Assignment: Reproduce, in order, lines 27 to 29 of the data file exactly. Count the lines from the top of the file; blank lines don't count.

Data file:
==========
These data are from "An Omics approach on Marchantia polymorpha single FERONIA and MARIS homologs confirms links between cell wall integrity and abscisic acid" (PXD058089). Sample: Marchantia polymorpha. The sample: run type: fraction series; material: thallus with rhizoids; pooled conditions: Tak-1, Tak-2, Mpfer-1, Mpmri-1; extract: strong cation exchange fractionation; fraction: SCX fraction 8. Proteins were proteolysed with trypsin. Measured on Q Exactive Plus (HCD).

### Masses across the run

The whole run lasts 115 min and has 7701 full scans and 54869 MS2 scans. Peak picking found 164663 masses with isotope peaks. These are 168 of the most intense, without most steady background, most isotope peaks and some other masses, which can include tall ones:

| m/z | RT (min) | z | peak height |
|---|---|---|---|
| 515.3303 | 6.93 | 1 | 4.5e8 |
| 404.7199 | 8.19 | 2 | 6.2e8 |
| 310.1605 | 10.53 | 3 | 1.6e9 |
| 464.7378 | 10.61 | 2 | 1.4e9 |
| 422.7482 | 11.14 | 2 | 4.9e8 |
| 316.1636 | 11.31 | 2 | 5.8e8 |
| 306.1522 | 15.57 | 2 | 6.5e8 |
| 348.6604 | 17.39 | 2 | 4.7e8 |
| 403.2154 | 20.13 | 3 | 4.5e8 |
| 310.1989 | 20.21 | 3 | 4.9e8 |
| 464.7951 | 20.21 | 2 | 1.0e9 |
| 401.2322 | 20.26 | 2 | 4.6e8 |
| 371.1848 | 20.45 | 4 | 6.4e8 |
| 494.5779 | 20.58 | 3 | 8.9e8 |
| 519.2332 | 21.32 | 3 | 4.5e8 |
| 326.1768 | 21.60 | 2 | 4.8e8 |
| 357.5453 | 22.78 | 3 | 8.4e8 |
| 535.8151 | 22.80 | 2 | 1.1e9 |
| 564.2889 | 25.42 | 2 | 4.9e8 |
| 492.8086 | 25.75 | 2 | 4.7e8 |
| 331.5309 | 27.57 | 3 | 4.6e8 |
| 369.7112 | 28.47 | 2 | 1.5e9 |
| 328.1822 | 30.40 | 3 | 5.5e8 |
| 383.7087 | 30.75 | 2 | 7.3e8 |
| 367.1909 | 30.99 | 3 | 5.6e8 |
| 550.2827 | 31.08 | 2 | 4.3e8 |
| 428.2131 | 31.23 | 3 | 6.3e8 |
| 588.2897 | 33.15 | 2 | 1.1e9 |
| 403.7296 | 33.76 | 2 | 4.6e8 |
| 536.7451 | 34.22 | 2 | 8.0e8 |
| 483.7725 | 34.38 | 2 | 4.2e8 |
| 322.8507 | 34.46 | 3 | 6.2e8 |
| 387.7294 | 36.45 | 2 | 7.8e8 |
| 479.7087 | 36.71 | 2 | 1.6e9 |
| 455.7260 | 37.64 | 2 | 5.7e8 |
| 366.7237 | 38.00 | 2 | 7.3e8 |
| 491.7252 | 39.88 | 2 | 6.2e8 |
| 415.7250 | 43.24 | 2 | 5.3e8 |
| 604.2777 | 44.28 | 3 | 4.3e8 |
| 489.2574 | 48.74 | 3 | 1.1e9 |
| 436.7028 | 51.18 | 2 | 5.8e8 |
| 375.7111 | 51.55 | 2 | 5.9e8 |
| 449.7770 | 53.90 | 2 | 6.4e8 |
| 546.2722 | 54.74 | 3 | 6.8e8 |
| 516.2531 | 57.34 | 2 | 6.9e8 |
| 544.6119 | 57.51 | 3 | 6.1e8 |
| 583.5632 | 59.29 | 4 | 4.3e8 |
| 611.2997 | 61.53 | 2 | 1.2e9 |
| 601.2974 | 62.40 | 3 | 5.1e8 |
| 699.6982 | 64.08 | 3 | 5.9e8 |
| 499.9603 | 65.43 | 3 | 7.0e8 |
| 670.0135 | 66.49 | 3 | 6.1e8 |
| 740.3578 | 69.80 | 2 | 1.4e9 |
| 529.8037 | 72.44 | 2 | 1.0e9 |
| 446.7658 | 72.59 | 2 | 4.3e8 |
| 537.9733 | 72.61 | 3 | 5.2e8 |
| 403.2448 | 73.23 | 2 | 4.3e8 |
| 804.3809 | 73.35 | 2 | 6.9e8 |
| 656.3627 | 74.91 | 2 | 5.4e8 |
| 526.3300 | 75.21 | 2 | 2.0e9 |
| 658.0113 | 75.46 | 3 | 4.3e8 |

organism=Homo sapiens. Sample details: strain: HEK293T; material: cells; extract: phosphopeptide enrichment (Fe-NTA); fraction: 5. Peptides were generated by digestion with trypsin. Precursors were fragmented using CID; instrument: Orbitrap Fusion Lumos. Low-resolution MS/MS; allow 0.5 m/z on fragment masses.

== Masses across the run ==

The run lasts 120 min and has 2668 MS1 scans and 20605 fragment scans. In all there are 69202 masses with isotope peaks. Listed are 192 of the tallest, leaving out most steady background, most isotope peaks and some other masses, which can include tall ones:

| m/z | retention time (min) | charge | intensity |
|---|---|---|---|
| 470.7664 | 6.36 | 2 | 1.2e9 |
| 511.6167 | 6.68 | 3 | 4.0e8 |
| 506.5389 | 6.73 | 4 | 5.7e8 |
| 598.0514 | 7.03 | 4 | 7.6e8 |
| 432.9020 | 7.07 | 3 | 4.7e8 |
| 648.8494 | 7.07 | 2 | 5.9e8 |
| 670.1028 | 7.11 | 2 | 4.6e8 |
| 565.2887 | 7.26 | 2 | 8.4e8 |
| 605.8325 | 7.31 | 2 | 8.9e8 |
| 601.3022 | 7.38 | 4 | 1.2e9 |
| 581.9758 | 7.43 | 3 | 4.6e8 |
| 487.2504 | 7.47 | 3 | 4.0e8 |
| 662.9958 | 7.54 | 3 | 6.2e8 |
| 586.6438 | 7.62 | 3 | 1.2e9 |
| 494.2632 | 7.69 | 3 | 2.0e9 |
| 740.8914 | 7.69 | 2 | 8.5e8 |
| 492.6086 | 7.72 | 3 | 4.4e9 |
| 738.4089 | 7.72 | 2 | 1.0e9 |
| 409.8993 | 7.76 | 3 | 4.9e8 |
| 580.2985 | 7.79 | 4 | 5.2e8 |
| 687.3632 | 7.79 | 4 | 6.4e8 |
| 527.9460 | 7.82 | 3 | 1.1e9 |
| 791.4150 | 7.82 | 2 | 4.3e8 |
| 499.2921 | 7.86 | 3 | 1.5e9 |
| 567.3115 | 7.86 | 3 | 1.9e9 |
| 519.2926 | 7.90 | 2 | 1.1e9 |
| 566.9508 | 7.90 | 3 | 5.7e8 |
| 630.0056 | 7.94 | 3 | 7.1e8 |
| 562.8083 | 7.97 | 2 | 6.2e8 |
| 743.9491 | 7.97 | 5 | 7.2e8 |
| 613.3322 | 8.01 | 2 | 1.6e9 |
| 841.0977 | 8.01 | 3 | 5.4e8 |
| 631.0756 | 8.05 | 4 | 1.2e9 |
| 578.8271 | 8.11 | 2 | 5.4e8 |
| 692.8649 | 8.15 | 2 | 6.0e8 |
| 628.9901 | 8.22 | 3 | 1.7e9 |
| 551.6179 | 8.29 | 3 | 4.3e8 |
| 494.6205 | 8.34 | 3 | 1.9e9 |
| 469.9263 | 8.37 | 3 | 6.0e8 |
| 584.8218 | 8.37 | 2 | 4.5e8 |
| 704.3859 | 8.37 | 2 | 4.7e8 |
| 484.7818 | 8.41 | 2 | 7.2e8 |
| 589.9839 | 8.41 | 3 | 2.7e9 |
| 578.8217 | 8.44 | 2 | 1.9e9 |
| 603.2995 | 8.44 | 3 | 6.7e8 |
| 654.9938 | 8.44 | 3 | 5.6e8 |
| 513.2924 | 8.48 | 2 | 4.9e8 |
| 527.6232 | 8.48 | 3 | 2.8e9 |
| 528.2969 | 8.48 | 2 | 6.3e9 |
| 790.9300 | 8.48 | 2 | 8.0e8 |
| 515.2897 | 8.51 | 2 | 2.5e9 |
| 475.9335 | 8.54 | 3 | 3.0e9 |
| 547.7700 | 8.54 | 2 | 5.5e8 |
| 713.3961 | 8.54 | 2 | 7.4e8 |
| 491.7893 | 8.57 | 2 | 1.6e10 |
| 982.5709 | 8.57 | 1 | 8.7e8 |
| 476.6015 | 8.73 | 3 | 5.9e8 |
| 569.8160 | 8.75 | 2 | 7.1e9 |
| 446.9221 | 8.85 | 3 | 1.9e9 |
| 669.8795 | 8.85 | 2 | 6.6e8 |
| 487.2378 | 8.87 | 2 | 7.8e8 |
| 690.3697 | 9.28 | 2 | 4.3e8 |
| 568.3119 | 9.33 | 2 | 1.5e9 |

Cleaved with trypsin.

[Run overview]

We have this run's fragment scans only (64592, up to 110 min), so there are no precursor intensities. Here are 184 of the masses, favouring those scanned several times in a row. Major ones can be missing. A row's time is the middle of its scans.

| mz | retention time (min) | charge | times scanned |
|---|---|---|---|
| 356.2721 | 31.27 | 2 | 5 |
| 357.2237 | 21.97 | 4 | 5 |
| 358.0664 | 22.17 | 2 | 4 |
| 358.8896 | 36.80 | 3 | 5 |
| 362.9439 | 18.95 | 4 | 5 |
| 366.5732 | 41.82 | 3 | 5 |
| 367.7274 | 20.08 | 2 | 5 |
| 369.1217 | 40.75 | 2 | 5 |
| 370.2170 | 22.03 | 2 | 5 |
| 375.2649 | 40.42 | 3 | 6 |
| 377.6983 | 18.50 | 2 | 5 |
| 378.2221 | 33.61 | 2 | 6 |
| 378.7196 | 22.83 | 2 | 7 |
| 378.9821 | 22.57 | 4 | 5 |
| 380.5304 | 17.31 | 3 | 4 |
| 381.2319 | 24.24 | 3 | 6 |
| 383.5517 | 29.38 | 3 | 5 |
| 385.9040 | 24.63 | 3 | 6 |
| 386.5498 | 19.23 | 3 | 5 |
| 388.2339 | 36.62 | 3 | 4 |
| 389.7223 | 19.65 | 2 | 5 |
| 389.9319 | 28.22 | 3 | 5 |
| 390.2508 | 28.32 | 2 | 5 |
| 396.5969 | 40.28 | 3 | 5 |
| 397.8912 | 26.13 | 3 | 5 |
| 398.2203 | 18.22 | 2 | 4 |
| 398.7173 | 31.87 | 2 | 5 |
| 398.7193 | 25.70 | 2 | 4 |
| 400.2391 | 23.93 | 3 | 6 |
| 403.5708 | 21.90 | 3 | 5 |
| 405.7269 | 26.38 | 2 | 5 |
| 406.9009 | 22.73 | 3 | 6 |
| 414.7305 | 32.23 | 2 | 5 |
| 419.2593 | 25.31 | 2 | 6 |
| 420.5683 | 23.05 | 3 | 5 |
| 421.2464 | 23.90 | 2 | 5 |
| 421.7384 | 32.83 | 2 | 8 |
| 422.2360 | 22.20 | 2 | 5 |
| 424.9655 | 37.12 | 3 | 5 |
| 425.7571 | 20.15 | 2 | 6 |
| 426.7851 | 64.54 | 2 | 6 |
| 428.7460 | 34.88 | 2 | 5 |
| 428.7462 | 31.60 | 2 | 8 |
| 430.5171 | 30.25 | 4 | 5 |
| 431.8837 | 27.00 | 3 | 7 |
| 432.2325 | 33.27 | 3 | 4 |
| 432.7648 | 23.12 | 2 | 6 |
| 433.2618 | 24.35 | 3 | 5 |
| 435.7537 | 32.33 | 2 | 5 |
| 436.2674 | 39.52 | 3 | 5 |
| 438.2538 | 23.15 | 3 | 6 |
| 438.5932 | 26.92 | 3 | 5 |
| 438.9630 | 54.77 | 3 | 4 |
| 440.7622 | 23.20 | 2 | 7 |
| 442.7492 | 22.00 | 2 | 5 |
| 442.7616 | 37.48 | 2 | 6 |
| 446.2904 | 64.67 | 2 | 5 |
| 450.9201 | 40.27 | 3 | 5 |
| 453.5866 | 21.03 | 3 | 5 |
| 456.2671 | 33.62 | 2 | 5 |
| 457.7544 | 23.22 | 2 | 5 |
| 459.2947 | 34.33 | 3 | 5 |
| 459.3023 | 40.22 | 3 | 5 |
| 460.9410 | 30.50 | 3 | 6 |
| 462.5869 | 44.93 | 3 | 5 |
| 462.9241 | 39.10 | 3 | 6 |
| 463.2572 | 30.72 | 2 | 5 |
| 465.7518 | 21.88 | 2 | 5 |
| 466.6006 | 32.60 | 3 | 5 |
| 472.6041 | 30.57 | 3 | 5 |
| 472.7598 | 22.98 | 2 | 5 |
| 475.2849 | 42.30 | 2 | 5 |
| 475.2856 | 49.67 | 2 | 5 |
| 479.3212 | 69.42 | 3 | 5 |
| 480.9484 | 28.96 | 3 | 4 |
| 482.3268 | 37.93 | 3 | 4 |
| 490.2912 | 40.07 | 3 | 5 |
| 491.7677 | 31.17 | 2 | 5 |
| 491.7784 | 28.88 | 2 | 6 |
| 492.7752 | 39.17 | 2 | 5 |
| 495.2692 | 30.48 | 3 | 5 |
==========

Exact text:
| 369.7112 | 28.47 | 2 | 1.5e9 |
| 328.1822 | 30.40 | 3 | 5.5e8 |
| 383.7087 | 30.75 | 2 | 7.3e8 |